Road Ministry to oppose a rise in project lending rates

01 May 2024

According to a senior official, the Ministry of Road Transport and Highways intends to maintain current project financing lending rates while soliciting feedback from all relevant parties about the possible consequences of draft guidelines put forth by the Reserve Bank of India (RBI). The ministry will push the central bank to make sure that the nation's infrastructure development does not suffer in terms of cost or speed, and it will oppose any modifications to the rules that would result in higher loan rates. In its capacity as a regulator, the RBI will need to strike that balance to prevent the financial sustainability of road projects from suffering. Earlier this month, the central bank recommended stricter guidelines, mandating that lenders set aside 5% of the project loan amount as general provisions throughout the building phase?an increase from the current 0.4% provisions. To confirm the ministry's perspective on the draft plan, the National Highways Authority of India (NHAI), which is a part of the road ministry, met with members from the National Highway Builders Federation (NHBF) for the first time. More discussions are anticipated in the next few days. According to those with knowledge of the discussions, highway builders believe that the RBI's proposed 5% provision will result in a major increase in the financial burden on organisations responsible for carrying out highway infrastructure projects. This would make it more difficult for finance to reach worthy organisations and people, which would eventually impede economic growth and the development of vital infrastructure projects.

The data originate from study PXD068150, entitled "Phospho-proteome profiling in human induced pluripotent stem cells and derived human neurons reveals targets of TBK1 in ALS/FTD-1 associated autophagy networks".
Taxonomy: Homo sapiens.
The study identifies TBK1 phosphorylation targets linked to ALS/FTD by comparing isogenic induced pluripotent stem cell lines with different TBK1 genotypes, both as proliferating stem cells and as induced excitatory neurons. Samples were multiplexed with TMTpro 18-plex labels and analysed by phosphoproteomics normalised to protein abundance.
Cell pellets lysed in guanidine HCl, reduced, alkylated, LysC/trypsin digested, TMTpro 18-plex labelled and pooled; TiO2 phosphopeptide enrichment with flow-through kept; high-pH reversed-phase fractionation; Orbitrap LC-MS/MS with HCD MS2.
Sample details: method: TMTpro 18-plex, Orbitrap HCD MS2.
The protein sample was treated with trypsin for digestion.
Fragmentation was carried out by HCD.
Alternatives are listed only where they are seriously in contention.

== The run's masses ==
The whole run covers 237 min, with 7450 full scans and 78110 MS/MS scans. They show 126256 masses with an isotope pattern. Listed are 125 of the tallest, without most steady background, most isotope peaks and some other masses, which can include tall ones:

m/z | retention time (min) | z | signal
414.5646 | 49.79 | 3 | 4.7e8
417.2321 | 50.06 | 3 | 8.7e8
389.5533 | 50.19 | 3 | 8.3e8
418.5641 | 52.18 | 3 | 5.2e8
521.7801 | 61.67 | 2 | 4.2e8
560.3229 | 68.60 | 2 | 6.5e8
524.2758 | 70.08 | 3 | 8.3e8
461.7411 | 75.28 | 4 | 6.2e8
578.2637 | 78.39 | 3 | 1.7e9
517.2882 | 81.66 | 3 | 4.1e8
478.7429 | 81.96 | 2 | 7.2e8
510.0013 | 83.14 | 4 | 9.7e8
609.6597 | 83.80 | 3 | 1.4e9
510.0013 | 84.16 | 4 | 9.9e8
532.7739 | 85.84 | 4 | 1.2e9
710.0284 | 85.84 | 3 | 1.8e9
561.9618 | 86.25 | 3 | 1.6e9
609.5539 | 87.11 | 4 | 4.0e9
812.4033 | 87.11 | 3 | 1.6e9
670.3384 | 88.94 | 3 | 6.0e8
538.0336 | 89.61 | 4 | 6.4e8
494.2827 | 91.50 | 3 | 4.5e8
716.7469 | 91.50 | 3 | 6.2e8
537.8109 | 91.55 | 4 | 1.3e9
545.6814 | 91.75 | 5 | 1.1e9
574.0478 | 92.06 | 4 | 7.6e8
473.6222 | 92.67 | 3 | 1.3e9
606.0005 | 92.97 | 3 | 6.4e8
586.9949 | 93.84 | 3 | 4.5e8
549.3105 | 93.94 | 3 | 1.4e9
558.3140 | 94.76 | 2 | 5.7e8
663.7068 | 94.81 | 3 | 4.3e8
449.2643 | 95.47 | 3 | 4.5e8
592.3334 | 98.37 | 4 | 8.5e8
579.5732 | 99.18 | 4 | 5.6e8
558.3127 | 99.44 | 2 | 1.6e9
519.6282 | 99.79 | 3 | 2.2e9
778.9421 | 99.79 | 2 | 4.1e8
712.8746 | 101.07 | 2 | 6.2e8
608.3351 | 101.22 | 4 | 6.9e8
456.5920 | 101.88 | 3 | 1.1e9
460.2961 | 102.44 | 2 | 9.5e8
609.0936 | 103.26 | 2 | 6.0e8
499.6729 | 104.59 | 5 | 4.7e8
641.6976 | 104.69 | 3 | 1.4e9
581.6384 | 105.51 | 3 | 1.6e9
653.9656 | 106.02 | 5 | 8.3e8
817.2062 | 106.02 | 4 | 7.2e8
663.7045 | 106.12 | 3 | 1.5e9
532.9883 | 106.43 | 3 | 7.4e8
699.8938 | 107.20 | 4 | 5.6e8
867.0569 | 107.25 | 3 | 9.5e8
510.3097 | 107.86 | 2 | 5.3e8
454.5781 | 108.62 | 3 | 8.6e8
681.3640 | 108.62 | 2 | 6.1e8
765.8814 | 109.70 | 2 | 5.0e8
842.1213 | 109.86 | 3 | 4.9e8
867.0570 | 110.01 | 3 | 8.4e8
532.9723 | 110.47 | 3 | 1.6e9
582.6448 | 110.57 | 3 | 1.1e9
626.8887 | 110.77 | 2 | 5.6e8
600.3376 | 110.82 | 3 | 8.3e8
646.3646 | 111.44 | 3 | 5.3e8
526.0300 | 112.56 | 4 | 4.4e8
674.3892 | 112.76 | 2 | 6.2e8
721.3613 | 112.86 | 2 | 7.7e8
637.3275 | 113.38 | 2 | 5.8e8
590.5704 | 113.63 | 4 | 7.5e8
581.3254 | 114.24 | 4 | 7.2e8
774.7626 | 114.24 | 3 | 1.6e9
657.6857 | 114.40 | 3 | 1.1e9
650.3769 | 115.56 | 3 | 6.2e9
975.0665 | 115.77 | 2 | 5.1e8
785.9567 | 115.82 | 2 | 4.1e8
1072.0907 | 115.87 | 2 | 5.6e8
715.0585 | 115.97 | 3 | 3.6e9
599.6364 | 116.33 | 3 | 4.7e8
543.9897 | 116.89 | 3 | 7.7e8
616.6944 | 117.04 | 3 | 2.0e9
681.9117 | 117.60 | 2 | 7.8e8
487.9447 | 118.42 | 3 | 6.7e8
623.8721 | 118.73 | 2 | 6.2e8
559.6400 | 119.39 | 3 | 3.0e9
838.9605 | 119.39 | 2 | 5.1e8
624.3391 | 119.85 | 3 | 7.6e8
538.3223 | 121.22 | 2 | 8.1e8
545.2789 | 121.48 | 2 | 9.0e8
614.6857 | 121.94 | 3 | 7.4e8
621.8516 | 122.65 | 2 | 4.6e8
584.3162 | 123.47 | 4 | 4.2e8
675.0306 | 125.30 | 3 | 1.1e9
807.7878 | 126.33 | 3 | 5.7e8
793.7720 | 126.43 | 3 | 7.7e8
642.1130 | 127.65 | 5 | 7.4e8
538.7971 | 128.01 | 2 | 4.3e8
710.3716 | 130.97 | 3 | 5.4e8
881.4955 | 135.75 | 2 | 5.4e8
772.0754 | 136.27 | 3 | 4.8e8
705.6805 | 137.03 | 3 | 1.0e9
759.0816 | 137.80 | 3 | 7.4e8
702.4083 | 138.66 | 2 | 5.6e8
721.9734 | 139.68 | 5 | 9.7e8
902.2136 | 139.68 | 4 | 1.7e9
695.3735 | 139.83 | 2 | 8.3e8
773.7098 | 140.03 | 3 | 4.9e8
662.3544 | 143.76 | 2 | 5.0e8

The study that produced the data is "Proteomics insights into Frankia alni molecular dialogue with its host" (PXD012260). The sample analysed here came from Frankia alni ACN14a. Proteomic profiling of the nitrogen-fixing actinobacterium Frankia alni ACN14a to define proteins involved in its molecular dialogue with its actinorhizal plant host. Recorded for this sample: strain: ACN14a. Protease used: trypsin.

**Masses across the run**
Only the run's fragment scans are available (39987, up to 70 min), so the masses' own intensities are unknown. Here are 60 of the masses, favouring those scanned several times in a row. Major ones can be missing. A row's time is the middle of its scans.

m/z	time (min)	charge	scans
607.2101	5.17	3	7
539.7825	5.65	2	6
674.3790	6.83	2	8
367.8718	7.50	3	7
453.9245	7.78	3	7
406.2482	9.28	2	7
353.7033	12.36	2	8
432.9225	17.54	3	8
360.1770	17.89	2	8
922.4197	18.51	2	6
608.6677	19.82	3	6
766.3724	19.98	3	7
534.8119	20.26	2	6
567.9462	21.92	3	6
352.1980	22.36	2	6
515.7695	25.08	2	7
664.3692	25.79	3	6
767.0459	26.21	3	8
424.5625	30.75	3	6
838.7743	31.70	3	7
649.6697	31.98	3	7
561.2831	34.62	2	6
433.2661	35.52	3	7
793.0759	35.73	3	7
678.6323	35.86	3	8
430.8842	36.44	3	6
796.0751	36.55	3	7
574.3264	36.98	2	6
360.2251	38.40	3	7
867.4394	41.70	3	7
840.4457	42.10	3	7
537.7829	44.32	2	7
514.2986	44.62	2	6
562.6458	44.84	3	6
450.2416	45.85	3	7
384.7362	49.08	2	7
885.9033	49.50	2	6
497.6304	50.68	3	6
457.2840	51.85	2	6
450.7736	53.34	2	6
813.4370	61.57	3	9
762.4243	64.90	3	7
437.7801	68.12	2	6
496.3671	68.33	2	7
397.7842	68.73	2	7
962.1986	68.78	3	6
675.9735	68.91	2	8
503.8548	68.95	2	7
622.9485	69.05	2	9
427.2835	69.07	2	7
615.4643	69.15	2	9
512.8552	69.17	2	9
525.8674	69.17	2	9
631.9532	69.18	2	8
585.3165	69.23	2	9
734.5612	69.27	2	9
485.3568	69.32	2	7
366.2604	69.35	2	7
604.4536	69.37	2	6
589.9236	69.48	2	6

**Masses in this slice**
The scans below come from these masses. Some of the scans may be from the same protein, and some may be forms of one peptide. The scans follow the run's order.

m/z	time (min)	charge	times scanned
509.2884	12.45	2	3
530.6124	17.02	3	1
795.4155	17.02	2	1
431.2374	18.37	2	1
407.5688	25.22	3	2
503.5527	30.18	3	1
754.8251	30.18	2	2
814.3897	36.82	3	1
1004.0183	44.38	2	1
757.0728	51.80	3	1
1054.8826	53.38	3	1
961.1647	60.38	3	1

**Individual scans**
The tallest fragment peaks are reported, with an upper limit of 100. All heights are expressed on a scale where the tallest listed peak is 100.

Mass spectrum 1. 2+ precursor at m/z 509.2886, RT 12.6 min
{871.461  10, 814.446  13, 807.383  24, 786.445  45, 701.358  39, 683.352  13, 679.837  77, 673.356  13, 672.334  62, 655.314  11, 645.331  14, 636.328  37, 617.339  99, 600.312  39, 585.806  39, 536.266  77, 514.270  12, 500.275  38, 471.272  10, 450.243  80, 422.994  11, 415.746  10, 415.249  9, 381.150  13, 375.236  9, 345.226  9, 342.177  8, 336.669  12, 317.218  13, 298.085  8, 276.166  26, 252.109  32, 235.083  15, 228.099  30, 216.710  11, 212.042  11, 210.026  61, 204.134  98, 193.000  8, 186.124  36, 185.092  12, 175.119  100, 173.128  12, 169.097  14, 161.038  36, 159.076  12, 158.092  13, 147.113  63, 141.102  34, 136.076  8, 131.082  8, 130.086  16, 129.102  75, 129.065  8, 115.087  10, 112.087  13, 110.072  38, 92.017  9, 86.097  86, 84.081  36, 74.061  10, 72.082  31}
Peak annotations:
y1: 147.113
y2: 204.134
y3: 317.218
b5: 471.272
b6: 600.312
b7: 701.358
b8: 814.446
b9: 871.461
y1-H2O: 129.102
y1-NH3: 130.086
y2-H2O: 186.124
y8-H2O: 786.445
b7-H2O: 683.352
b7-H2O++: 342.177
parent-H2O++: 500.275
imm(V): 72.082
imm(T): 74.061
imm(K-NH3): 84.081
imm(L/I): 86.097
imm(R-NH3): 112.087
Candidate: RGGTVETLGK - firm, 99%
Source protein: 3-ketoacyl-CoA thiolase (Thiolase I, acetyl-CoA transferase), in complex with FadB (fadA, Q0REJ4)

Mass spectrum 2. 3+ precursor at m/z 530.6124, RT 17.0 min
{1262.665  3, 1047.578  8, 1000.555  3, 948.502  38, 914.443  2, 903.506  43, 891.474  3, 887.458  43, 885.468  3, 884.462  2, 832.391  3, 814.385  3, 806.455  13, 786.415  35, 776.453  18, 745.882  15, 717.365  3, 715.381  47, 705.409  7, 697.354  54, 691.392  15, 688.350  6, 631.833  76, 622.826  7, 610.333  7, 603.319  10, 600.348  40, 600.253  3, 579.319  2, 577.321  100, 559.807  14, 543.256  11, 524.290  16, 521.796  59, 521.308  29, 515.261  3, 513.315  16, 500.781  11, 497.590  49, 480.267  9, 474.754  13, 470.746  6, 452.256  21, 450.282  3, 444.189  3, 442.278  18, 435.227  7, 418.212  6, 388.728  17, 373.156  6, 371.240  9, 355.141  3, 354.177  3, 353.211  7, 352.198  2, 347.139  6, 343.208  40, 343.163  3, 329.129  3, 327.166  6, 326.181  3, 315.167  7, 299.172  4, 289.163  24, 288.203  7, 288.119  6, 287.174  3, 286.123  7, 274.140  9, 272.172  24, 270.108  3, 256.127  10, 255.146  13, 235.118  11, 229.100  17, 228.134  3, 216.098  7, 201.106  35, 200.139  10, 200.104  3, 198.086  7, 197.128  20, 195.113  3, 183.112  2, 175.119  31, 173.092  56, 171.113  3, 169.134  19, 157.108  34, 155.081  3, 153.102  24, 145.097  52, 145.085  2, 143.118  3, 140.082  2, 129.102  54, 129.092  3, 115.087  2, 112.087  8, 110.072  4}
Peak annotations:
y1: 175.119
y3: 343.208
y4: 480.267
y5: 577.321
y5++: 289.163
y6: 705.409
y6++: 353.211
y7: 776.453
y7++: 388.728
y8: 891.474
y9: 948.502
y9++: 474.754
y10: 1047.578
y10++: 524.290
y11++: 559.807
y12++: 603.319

According to the NHBF, agencies may face difficulties because of the strict deadlines for meeting provisioning requirements and funding cost overruns resulting from extensions of the date of commencement of commercial operations (DCCO). This is especially true for infrastructure projects with different timelines and levels of complexity.

In order to give agencies more time to get used to the new provisions and prevent unforeseen financial difficulties, it has proposed a phased approach to the provisioning needs. In order to assist highway builders in streamlining the reporting process without placing undue administrative costs on them, NHBF has also encouraged the central bank to reconsider the terms and circumstances for supporting cost overruns and has requested more clarity in the disclosure requirements.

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